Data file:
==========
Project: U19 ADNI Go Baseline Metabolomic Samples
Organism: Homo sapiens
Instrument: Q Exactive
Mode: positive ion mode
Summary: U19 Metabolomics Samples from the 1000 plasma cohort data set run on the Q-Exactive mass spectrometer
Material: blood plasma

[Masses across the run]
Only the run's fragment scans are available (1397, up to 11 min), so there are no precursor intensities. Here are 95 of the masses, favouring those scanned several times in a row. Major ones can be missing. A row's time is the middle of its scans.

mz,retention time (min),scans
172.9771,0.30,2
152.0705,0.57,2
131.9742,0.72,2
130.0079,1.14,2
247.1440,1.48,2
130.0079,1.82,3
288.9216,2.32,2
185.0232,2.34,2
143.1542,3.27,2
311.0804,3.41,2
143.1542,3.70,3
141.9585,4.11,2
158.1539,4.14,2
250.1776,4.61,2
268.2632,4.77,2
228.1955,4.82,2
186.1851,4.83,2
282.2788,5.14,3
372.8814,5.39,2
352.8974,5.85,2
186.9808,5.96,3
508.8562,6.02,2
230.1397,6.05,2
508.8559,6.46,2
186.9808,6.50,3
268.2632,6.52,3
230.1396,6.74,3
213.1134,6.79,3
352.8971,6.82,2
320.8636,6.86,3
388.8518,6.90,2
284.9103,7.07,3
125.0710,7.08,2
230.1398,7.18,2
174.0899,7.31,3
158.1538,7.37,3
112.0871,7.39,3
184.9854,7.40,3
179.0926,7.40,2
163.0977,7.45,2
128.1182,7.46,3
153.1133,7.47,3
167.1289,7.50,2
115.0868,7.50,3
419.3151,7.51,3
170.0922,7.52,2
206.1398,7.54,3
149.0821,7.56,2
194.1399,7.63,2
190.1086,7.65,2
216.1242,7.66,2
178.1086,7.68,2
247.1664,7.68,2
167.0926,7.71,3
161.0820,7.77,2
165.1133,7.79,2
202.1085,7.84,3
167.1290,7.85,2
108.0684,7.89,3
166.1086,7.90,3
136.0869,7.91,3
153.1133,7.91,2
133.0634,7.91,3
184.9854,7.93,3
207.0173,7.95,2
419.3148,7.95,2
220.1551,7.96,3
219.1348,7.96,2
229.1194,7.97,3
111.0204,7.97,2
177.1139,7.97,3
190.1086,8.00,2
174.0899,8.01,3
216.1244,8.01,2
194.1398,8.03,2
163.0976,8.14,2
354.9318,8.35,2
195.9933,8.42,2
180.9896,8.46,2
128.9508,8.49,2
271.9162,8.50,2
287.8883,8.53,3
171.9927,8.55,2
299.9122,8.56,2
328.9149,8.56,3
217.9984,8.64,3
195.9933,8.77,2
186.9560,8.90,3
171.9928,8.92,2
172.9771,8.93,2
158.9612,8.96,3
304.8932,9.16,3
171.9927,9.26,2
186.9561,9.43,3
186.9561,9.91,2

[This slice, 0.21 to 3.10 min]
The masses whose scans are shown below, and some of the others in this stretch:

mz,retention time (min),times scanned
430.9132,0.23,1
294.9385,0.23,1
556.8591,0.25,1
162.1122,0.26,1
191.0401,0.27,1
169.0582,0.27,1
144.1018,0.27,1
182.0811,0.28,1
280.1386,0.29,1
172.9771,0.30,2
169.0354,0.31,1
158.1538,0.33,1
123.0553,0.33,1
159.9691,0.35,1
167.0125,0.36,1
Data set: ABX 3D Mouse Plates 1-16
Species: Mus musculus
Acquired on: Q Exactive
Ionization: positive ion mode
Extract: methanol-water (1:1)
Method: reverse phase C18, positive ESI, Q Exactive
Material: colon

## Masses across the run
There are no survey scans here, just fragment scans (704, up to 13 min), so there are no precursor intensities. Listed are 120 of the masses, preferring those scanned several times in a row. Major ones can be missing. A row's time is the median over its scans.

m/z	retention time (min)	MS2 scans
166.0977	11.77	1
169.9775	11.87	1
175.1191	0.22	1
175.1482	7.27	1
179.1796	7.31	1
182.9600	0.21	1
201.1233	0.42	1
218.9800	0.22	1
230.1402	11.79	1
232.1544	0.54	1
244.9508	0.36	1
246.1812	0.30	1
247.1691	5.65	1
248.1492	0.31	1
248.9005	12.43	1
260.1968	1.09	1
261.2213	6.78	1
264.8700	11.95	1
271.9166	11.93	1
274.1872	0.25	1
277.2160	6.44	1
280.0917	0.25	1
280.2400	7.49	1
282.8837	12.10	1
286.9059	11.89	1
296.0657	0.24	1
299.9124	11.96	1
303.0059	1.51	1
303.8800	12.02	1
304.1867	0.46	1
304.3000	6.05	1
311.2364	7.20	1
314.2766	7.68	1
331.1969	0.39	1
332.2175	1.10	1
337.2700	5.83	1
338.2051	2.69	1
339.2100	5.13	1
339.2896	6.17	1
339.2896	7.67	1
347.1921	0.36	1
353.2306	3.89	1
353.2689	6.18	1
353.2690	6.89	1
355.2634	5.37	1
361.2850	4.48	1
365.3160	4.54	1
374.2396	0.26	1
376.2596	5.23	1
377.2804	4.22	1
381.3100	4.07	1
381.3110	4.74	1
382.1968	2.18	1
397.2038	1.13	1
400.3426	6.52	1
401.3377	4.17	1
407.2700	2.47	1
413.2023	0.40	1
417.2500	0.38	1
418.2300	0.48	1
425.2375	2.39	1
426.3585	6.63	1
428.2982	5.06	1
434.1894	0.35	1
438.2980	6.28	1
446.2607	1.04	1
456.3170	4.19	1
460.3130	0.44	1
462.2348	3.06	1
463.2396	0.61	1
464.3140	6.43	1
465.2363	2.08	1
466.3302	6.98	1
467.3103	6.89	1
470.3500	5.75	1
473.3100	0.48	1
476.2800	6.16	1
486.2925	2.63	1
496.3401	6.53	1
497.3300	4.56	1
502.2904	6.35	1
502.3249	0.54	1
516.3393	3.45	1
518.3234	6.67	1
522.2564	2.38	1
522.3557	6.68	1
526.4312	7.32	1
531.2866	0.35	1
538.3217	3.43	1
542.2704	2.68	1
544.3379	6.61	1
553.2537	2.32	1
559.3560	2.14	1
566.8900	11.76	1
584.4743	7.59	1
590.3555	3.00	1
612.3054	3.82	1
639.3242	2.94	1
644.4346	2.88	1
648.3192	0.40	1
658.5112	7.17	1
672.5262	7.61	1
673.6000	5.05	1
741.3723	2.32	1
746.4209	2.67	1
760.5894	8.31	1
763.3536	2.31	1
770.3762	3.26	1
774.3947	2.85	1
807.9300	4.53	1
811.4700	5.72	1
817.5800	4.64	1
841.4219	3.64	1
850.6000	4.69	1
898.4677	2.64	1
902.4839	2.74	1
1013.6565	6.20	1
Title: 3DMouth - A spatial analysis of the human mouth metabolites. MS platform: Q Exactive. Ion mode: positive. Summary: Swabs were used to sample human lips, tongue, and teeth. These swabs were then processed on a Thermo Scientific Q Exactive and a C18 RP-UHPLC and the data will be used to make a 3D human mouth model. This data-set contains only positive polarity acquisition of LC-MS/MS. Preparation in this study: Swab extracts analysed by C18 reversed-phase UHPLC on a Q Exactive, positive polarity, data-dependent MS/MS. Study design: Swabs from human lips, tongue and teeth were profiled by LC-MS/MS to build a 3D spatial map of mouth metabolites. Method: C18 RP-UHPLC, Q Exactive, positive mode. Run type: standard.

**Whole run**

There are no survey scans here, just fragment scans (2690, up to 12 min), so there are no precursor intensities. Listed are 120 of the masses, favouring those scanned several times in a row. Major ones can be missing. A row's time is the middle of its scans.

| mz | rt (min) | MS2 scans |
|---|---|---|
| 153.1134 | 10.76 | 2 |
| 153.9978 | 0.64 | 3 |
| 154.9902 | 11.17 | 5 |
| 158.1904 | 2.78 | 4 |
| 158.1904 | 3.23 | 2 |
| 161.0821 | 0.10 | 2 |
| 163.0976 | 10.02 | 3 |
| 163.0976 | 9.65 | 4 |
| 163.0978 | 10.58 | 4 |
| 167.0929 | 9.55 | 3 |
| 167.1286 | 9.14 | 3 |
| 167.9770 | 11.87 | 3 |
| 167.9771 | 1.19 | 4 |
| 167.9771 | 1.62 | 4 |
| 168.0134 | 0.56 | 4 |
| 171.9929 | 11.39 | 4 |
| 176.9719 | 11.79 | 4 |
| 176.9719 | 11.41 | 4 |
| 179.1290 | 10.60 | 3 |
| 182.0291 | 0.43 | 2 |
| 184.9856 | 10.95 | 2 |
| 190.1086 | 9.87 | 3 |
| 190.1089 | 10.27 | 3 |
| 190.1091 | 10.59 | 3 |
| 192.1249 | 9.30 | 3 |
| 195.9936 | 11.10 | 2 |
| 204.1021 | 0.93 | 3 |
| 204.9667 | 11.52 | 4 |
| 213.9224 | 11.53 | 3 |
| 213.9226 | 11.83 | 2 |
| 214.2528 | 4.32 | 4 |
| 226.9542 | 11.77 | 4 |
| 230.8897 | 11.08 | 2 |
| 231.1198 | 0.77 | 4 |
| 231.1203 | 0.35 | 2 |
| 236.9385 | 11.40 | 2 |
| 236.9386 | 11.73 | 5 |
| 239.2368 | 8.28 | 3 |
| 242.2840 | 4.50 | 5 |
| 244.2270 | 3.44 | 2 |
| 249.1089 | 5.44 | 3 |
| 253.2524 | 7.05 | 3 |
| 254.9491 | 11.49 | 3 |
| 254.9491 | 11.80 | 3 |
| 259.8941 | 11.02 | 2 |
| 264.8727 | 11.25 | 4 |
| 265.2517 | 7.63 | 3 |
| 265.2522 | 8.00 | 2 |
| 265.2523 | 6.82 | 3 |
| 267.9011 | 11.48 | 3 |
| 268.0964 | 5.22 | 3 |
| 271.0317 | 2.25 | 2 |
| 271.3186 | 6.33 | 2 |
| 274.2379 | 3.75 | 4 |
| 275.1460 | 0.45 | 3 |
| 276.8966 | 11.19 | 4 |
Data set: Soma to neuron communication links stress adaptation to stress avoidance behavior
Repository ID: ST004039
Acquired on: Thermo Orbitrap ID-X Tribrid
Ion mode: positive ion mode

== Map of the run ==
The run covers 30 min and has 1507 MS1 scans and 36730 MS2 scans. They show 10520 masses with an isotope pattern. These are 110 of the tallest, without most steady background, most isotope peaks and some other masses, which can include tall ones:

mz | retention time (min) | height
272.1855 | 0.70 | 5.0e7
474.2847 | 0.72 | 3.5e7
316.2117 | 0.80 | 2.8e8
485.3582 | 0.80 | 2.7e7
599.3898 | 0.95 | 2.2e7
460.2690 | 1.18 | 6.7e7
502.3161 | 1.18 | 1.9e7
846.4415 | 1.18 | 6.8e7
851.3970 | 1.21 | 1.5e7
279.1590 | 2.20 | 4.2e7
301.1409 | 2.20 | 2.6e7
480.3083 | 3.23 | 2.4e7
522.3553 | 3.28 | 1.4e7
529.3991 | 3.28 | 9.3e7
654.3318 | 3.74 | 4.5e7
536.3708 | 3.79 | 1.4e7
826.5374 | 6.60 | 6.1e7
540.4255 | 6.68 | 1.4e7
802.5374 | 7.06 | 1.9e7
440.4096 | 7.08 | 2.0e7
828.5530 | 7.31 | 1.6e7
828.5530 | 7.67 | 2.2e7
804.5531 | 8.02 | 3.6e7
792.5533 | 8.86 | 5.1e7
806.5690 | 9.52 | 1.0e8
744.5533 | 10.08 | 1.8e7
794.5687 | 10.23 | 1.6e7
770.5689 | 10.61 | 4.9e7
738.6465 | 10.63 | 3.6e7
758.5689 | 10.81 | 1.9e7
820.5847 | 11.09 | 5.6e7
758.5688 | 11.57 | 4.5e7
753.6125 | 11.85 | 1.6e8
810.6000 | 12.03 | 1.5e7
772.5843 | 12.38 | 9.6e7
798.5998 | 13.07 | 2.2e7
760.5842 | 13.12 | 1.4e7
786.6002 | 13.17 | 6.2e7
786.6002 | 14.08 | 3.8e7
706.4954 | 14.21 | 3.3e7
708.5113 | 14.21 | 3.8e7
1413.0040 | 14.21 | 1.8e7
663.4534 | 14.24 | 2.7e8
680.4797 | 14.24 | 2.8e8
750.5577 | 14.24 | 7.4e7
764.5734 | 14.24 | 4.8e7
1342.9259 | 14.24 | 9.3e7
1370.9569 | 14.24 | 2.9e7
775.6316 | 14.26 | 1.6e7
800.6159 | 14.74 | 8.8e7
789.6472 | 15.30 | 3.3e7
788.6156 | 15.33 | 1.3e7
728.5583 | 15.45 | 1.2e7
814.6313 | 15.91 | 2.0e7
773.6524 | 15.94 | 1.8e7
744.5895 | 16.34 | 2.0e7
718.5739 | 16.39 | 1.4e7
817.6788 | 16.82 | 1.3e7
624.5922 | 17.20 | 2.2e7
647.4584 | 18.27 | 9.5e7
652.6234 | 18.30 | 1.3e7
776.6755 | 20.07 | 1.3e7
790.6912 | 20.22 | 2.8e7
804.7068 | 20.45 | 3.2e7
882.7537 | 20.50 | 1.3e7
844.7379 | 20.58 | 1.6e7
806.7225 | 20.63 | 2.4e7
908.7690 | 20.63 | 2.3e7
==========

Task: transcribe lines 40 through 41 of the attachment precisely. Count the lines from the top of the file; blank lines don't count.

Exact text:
388.8518,6.90,2
284.9103,7.07,3